https://www.youtube.com/watch?v=cMus8Ro9Xvk


Your immersion was also mine. Was 12, attending a Roman Catholic grammar school in Chicago, and had to sell ten boxes of Xmas cards to get to see “Ben-Hur” during its initial roadshow at the Michael Todd, which provided Saturday morning screenings to metro and suburban students. The 2016 “Ben-Hur” is a puny experience in comparison.

You might enjoy http://nowreviewing.com and click Roadshow.

 
 
 Posted:   Dec 21, 2016 - 12:04 PM   
 By:   Howard L   (Member)

I've been listening repeatedly to this splendid close of the score of this monumental film. It is so terribly evocative, for me, of the experience of seeing it in the cinema when I was only about 10 and the effect of it was overwhelming for me...It was the beginning of a beautiful love affair with cinema.

***
I first saw Ben-Hur when I was ten, in a 1969 theatrical reissue, but I rarely make it to the end these days.

***
A Sunday "Matinee"--With BEN-HUR!

Posted by Howard L on June 23, 1998 at 08:03:06

If you've ever seen Matinee you may recall the scene of Lawrence Woolsey (John Goodman) explaining to teenager Gene (Simon Fenton) all about the magic of movies and making movies. They have just exited a hardware store and begin schmoozing along the downtown streets. Underneath is one of my favorite all-time Goldsmith cues ("Halfway Home" on the audiocassette) which lends the scene a sense of wonder with a touch of melancholy. Finally, the camera becomes a 'character' in tandem with Woolsey's voiceover as they enter the palace, the temple...the theatre.

Sunday afternoon I went to Tampa Theatre. This cinema palace, built in 1926, "during its early days presented extravagant vaudeville shows, concerts by the Theatre Orchestra, and silent films. With the advent of sound pictures in 1929, Tampa Theatre presented all the latest Hollywood 'talkies'." There is an old fashioned balcony in addition to a classic oversized theatre organ. And when the lights go down and the picture comes up, the ceiling is transformed into a starry night with gentle wisps of cloud.

The picture this day was Ben-Hur. After so many years and countless TV viewings, to see it on the big screen at last in all its restored glory...the Ben-Hur theme following the Christ theme in "The Burning Desert," "Friendship," the "Love Theme," and of course the finale--oh that finale--never sounded nor looked this glorious. There emerged a new appreciation and respect for the artistry in the combined elements of film, sound, music, and editing in the "Rowing of the Galley Slaves" scene. The understated performance of the great Sam Jaffe as faithful steward Simonides in the reunion scene with Judah was a revelation. And how the audience cheered after Judah flipped end-over-end and yet miraculously steadied himself while driving the chariot, and how the cheers exploded when Messala finally got his!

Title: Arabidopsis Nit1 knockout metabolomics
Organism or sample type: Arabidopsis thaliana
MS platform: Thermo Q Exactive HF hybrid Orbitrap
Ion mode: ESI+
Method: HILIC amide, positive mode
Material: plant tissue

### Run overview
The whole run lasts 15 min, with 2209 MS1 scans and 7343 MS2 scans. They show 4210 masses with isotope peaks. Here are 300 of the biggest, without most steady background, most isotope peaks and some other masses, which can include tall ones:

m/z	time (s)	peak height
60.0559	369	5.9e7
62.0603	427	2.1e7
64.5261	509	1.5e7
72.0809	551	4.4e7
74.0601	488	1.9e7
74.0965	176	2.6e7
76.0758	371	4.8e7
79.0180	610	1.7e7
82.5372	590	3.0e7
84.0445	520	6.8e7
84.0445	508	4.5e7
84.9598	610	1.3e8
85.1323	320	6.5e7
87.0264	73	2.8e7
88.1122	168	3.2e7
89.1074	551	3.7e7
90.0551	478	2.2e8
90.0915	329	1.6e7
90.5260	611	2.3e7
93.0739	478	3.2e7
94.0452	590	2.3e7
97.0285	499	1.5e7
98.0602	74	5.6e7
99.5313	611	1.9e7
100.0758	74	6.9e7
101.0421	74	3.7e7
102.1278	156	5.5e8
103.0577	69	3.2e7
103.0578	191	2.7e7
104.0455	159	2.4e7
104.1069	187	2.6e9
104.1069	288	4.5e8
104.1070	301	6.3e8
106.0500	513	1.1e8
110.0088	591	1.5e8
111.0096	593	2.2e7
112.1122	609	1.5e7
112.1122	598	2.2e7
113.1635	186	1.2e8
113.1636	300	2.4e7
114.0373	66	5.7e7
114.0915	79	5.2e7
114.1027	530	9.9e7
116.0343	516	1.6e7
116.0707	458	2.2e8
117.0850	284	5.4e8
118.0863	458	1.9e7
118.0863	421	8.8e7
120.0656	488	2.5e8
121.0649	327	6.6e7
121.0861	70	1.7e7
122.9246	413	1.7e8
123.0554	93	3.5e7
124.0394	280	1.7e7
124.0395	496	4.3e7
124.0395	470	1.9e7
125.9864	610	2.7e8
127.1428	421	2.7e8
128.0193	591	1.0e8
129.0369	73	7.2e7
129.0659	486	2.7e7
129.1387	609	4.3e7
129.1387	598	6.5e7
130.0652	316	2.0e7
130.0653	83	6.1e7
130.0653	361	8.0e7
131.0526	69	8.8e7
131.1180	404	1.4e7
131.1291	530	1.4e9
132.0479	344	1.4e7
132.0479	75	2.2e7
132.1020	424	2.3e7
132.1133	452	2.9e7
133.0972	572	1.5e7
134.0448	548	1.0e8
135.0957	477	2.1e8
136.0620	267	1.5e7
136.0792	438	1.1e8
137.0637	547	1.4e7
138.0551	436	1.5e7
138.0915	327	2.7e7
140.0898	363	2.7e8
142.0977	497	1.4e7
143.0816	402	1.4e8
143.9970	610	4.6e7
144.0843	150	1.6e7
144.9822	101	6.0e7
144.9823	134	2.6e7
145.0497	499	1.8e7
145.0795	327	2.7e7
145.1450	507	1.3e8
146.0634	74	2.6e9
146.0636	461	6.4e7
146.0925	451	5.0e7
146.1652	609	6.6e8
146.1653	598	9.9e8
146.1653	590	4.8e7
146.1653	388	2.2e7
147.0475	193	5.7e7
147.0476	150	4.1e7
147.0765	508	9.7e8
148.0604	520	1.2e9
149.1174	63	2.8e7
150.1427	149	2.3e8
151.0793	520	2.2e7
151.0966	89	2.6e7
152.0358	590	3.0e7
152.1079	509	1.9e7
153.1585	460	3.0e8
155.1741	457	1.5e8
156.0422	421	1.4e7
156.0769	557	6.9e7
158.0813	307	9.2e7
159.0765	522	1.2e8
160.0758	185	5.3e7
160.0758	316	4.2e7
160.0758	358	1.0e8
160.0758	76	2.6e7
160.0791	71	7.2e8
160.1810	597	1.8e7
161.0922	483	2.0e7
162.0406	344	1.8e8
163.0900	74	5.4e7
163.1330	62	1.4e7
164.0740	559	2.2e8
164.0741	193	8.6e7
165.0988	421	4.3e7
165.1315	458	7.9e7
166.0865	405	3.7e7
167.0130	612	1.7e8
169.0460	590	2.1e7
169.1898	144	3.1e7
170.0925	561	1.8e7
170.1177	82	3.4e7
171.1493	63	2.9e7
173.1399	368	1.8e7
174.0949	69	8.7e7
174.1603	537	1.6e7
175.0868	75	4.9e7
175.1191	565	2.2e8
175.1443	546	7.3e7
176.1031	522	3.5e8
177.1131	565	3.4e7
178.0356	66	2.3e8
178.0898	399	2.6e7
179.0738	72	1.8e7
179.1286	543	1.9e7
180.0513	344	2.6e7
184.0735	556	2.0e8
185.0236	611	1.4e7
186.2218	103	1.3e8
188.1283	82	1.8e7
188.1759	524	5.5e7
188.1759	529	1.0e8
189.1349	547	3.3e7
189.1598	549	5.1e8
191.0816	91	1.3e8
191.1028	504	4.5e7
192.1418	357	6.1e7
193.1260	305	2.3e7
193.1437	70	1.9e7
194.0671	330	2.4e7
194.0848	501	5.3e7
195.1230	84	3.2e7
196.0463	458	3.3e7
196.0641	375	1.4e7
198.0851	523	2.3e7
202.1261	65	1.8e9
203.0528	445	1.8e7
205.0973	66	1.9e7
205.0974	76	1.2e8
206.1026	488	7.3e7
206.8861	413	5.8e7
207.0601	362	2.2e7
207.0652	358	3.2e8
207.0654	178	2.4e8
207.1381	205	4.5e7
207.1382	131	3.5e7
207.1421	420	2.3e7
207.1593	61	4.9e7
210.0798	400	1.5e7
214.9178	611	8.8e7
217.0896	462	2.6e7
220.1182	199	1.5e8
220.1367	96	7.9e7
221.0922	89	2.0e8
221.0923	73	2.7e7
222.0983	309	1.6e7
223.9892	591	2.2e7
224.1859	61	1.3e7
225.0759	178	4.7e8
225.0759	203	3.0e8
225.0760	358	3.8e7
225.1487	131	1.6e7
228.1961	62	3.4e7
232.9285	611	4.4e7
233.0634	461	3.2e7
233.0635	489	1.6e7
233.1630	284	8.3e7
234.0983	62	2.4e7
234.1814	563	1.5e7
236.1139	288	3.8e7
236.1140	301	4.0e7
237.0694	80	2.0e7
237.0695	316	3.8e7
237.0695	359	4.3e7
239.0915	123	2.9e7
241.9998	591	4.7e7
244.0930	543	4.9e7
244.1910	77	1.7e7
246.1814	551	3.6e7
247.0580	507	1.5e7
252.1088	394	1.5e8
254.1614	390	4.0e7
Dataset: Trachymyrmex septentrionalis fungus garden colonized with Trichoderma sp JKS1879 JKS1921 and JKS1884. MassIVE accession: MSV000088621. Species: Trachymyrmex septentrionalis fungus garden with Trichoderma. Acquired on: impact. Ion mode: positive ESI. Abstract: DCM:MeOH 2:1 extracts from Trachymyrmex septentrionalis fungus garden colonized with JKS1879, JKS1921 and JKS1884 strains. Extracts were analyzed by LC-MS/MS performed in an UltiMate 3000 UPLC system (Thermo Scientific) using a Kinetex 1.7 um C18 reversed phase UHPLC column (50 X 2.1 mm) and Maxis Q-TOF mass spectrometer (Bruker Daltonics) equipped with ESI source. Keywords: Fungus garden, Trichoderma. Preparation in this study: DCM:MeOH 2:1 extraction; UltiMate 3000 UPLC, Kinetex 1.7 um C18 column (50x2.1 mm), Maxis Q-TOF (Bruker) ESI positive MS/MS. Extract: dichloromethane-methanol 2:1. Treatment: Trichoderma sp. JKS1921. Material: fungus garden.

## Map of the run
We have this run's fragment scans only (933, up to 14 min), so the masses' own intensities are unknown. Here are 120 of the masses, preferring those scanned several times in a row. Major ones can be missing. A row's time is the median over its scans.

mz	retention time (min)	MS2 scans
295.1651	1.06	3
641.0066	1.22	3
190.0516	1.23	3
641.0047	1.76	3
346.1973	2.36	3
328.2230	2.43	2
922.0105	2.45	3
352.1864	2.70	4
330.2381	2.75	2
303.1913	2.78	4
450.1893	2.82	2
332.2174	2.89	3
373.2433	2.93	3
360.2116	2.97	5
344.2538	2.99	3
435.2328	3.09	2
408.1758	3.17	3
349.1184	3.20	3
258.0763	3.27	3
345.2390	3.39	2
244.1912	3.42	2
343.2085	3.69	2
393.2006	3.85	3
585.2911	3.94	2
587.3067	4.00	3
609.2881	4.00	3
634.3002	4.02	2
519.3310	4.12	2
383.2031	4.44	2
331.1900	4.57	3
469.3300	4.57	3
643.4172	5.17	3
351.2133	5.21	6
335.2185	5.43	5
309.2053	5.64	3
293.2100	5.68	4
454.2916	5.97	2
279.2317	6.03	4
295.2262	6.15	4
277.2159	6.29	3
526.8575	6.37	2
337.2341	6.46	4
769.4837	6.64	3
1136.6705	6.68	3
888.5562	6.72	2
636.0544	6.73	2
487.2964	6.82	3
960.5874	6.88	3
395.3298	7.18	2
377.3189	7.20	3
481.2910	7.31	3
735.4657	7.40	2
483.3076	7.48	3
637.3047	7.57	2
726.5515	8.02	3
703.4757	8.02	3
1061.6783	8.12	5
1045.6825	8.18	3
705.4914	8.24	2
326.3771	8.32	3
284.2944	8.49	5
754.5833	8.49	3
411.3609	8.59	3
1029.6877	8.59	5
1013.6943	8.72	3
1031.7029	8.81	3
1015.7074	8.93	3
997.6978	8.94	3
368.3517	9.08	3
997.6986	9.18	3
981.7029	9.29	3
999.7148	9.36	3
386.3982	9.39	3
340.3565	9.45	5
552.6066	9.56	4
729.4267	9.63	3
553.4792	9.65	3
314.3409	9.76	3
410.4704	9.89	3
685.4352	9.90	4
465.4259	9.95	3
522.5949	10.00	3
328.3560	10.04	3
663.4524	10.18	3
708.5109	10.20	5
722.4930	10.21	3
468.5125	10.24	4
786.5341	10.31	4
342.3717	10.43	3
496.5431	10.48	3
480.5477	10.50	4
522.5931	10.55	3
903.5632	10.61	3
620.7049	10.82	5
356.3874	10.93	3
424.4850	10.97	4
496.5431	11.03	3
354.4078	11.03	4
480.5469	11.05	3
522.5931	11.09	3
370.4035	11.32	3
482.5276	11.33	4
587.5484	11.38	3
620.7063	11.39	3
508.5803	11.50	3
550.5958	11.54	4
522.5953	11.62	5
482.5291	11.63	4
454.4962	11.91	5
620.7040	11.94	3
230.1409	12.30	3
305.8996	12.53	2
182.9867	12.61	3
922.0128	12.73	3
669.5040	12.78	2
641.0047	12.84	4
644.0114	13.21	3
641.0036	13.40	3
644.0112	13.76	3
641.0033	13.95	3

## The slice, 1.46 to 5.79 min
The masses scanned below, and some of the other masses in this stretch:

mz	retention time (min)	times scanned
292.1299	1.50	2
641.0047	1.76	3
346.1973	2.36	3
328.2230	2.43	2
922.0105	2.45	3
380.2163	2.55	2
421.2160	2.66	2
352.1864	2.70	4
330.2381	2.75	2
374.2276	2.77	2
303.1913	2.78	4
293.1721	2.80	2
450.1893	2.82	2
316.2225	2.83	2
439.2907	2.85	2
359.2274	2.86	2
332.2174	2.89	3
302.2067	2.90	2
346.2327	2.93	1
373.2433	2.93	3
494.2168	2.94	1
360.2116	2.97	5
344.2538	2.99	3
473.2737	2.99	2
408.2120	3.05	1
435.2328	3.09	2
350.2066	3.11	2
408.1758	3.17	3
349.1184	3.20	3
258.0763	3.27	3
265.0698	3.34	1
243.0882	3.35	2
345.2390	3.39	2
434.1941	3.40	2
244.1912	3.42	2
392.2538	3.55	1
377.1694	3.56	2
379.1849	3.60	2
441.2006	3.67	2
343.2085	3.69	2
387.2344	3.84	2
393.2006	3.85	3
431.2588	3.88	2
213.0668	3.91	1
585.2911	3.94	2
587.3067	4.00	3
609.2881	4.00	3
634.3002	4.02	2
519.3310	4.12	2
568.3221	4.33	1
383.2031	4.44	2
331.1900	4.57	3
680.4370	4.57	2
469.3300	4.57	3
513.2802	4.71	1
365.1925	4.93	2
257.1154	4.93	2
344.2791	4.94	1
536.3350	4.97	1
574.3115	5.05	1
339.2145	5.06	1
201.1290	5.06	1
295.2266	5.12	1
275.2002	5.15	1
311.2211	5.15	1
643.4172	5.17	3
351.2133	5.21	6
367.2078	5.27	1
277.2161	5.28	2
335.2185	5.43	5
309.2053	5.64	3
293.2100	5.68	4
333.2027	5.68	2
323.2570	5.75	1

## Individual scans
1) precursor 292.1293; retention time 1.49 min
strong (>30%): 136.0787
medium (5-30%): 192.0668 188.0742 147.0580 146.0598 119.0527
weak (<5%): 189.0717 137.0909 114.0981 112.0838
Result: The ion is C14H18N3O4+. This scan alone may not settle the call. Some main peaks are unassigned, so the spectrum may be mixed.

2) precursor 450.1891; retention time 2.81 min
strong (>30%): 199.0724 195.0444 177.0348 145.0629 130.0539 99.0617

Rozsa. Ben-Hur. Helluva day.

 
 Posted:   Dec 21, 2016 - 1:35 PM   
 By:   WILLIAMDMCCRUM   (Member)

Anyone familiar with Rozsa's FSM output in particular will spot one interesting trend.

Whereas he had masterful confidence in his titles and overtures, Rozsa seems to have often needed multiple attacks at the end sequences. Look how many 'alternative' Finales there are to so many films. Why? Different cuts for undecided directors? Certainly he had more angst over his endings than his entries, see 'Moonfleet'.

Ben-Hur is such. The original Miracle exists now only on the Kunzel Telarc and Decca NPO recordings. We also have alternate cut versions on FSM bonus material, and the album versions.

But NO TWO commercial recordings of this piece are identical. The OST, the Savina, the Kloss Lion, the Hamburg, the NPO London Decca, the Telarc, and the rejected OST sessions of course .... every one unique. Rozsa just couldn't put his palette away on this one, so there is no 'definitive' version.

 
 
 Posted:   Dec 21, 2016 - 3:09 PM   
 By:   bobbengan   (Member)

Yup, there's no arguing around this one. Simply one of the finest, grandest things ever composed in all of music history. Only superlatives apply when discussing this score. Deeply depressing that we'll probably never hear music like this in Western cinema ever again.

 
 
 Posted:   Dec 21, 2016 - 5:21 PM   
 By:   Loverozsa   (Member)

I saw "Ben-Hur" in its original roadshow release at the Town Theatre in Baltimore. It is still my favorite movie and
my first encounter with Miklos Rozsa. BH remains my favorite film and MR my favorite composer. The film and music still
have a profound impact on me even today. Looking forward to the Tadlow re-recording!

 
 
 Posted:   Dec 21, 2016 - 7:43 PM   
 By:   Regie   (Member)

I've been listening repeatedly to this splendid close of the score of this monumental film. It is so terribly evocative, for me, of the experience of seeing it in the cinema when I was only about 10 and the effect of it was overwhelming for me. I don't remember my other family members feeling like they were walking or air as I was; having absorbed the total image and musical experience at that tender age I knew what it was like to be in the realm of something absolutely wonderful: I still get that feeling today listening again to it!! It was the beginning of a beautiful love affair with cinema.